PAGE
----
A lot of this is bringing trust and credibility into the space. I think those tools allow for preventing things like double counting and tracking the provenance of these credits. That is where we see a lot of the benefits. It’s also a way to create a more frictionless pipeline between the projects themselves, and then some of these applications and things like instant offsets make a lot of sense, especially in some of these consumer applications.

Some solutions (e.g., electric scooters, replaceable battery technologies) generate a high volume of e-waste. How do you consider an investment’s overall environmental impact? How much do you consult with scientists or other climate experts before investing?

We definitely think through that when we do our diligence. It is an important component. You want to make sure that things you’re investing in are a net positive. There are always some indirect consequences at times, some of which you don’t realize until much later.

You have to be in business to make these investments. So there’s a component of making sure that you’re keeping your LPs happy and you’re providing the kinds of returns they’re seeking. That being said, I think a lot of this is also like a stage process. So some of the technologies that have been invested in could be foundational for other things that come in later.

Which metrics do you use to gauge the health or viability of your climate tech investments? Is there a metric that helps you be more comfortable when cutting a check?

We think we can make the types of returns that we’re seeking in venture-style investments. There have been a lot of catalysts and inflection points in the last few years, especially in fruit and ag. I’ve seen quite a bit of innovation just in the last five, six years since we started the fund. We have an impact mission, but the underlying underwriting still has to reflect the types of returns we want to see in this space.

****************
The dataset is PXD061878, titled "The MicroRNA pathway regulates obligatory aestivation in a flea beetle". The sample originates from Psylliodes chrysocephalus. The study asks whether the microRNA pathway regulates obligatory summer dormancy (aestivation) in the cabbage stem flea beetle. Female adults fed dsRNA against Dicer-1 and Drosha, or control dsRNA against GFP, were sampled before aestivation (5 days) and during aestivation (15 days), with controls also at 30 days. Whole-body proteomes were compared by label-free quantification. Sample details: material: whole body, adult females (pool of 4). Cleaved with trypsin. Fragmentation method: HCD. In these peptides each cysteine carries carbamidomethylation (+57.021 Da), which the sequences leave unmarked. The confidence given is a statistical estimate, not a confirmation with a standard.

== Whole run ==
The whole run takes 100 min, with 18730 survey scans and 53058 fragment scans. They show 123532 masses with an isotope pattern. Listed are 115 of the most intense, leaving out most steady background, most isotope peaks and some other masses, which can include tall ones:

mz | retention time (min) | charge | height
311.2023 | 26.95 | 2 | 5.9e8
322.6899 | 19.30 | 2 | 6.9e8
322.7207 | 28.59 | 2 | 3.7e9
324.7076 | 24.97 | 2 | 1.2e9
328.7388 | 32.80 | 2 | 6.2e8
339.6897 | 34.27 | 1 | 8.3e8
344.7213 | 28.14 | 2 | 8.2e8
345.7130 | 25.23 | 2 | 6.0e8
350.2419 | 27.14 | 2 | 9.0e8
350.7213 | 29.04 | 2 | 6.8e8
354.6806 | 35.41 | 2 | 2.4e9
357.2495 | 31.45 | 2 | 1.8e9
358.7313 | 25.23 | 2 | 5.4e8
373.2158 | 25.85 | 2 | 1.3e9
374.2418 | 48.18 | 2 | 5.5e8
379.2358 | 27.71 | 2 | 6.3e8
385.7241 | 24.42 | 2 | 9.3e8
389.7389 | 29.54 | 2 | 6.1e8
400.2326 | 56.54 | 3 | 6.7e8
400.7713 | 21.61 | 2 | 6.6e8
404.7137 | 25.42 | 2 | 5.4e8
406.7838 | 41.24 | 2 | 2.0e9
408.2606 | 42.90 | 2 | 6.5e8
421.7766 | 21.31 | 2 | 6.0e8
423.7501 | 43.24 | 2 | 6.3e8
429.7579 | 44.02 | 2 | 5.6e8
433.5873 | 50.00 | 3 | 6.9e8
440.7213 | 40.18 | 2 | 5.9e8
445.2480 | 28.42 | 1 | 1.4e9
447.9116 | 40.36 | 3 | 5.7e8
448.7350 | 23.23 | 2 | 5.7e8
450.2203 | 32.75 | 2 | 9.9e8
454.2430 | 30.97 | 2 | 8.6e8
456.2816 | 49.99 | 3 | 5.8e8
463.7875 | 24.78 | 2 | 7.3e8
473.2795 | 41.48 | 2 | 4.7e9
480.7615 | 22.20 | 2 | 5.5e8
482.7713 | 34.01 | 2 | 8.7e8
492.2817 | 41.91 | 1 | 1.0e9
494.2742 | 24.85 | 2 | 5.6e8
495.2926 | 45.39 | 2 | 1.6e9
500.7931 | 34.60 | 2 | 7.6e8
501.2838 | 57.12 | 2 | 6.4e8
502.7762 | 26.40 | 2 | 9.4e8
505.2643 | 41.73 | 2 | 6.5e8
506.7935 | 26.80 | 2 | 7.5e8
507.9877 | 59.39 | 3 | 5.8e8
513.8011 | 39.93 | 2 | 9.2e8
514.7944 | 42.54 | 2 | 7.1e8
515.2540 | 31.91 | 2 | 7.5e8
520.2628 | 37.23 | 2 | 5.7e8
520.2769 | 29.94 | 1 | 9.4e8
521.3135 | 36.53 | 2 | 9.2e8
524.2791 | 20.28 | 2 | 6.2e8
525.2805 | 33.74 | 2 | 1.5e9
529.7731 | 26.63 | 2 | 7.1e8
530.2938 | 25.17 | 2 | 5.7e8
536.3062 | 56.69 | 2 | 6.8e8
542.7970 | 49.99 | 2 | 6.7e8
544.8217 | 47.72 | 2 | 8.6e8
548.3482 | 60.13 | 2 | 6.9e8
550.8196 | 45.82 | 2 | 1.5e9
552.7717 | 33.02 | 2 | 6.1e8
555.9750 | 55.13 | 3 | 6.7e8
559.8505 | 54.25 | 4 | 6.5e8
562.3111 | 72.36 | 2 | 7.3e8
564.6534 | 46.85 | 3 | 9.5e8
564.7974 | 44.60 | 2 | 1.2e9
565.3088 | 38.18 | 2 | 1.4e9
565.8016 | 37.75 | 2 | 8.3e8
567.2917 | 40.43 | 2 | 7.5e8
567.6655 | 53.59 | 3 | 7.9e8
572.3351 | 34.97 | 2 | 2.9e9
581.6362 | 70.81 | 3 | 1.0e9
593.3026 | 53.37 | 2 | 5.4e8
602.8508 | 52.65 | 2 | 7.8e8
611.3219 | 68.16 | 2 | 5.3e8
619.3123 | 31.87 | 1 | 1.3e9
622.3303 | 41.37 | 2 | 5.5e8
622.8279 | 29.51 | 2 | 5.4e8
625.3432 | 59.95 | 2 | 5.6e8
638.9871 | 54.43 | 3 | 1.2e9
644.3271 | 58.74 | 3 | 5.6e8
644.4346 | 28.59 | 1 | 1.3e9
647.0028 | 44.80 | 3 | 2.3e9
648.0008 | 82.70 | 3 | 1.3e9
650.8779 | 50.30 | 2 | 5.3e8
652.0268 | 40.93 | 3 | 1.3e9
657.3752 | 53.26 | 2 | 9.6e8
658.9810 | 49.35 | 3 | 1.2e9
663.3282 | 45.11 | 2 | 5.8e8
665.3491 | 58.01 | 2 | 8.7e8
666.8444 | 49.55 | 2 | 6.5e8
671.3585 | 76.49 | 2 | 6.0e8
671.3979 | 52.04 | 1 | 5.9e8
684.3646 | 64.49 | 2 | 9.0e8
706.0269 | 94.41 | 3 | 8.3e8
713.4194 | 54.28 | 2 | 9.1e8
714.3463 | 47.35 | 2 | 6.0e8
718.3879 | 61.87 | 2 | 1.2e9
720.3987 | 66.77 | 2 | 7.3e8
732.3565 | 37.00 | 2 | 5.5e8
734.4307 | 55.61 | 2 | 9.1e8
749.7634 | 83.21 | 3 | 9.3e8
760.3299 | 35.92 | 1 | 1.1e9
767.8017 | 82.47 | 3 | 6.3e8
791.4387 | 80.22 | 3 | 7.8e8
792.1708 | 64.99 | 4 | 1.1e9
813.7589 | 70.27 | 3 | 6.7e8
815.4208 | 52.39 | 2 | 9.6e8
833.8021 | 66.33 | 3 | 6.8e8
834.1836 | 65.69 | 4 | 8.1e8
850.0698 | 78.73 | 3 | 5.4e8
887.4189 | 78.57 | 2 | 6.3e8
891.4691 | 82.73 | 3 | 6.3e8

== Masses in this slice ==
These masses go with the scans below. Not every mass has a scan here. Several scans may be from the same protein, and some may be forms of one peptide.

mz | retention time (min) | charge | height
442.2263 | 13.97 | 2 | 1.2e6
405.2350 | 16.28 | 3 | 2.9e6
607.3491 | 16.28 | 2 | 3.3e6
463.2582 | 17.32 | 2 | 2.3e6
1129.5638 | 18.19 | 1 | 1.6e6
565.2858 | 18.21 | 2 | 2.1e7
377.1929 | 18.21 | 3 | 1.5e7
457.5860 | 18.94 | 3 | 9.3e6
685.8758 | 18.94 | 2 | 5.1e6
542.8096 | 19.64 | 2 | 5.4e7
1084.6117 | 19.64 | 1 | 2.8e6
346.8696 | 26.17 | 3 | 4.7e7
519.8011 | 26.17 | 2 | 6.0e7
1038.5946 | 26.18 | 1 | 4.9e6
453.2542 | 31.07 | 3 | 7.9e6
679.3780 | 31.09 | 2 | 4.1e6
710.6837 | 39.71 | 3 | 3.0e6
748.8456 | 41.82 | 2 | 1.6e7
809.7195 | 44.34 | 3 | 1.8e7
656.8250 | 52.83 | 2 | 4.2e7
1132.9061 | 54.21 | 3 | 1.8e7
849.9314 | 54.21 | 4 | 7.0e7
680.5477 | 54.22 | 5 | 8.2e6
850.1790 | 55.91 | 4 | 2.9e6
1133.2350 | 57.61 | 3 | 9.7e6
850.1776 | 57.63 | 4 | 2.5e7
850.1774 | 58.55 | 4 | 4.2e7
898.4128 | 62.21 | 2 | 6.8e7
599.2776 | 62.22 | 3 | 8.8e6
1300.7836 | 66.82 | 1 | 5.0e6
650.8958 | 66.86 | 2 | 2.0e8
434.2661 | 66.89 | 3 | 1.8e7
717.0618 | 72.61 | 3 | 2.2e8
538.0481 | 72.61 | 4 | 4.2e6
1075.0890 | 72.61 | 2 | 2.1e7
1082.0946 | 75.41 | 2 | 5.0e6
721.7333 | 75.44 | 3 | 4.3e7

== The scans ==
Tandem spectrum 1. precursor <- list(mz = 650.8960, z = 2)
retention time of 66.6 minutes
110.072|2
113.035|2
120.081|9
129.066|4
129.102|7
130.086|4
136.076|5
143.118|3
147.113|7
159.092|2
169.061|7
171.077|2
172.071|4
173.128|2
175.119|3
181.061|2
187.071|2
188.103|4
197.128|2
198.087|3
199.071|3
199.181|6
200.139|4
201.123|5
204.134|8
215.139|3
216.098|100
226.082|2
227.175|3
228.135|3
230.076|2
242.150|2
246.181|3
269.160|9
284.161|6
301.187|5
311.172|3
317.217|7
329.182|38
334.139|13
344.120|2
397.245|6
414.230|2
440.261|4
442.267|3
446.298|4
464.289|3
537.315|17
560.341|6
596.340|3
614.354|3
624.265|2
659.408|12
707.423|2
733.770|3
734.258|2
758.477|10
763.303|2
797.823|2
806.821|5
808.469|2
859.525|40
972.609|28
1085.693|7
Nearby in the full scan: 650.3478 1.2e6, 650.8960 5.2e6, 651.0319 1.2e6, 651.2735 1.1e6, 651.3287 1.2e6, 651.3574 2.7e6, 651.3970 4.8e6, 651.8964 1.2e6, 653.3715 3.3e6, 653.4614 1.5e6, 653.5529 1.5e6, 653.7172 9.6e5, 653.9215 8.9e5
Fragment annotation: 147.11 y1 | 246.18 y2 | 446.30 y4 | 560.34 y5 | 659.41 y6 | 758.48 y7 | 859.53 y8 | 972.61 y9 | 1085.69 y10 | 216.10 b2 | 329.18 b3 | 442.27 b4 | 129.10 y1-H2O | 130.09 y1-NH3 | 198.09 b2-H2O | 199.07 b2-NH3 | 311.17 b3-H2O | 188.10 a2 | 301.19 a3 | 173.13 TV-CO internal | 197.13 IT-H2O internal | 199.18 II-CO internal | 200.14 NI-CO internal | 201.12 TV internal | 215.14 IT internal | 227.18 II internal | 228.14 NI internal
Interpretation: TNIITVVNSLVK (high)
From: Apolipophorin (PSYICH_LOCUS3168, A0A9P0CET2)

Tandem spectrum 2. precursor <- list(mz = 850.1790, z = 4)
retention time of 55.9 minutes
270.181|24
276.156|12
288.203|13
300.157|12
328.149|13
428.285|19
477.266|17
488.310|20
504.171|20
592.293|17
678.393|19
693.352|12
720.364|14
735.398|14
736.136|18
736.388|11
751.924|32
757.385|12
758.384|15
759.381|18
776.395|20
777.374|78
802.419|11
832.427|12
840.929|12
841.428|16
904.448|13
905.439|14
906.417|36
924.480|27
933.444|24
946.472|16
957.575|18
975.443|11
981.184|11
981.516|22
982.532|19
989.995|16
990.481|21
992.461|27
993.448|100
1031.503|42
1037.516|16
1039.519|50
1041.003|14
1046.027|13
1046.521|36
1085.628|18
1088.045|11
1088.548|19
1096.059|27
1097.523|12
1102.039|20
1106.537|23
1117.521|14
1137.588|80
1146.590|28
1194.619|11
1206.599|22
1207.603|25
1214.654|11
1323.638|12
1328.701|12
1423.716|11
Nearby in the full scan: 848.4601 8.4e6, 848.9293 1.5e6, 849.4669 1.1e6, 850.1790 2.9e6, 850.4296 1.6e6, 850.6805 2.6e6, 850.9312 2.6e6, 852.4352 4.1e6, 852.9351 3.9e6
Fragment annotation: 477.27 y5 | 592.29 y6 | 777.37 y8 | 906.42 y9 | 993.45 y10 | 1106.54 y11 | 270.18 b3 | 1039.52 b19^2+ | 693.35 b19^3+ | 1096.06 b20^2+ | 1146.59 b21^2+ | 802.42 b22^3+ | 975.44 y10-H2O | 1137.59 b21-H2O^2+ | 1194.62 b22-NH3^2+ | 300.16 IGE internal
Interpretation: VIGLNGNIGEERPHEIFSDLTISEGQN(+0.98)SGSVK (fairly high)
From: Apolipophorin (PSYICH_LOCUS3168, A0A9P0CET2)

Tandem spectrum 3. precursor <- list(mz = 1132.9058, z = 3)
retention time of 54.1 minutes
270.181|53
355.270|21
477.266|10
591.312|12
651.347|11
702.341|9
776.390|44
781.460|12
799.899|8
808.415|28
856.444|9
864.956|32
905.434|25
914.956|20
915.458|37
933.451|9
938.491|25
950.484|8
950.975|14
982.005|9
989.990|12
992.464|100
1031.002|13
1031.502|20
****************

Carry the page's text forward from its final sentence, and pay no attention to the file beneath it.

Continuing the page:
This cannot be like a philanthropic endeavor. I think this has to be a market-based solution. Given the size of the problem, some of these opportunities, you’re going to see these types of returns, especially in food and ag in our space. I don’t know if this is true for all industries, but I think creating more sustainable solutions is something that we see consumer demand for as well. The consumers are willing to pay a premium for that and there is economic incentive to do that.

Think about plant-based alternatives to meat. People are paying a premium for those products. At the end of the day, it’s less about thinking about these like upstream solutions and more about figuring out where the consumer demand is, and then what the consumer is willing to pay for.

We’re seeing opportunities in terms of the consumer becoming more knowledgeable, more aware, and demanding better products, whether it’s for the environment or for their health. I think this is really consistent with the investments that we’ve made as well.

Do all of the entrepreneurs you’re working with have a science background, or is this a vertical where a non-technical founder can build? Have you seen that shift over the past year?

I think it varies. It depends on the type of solutions we’re looking at and where in the value chain you are. So when you’re dealing with something like a biotech-driven company, like a seed genetics company, for instance, of course, there’s a more scientific background there. But as you move downstream, a lot of those founders may not be purely scientists.

Carolin Funk, Blue Bear Capital

What is your climate tech investment thesis in H1 2022? How has it evolved since you started investing in this space?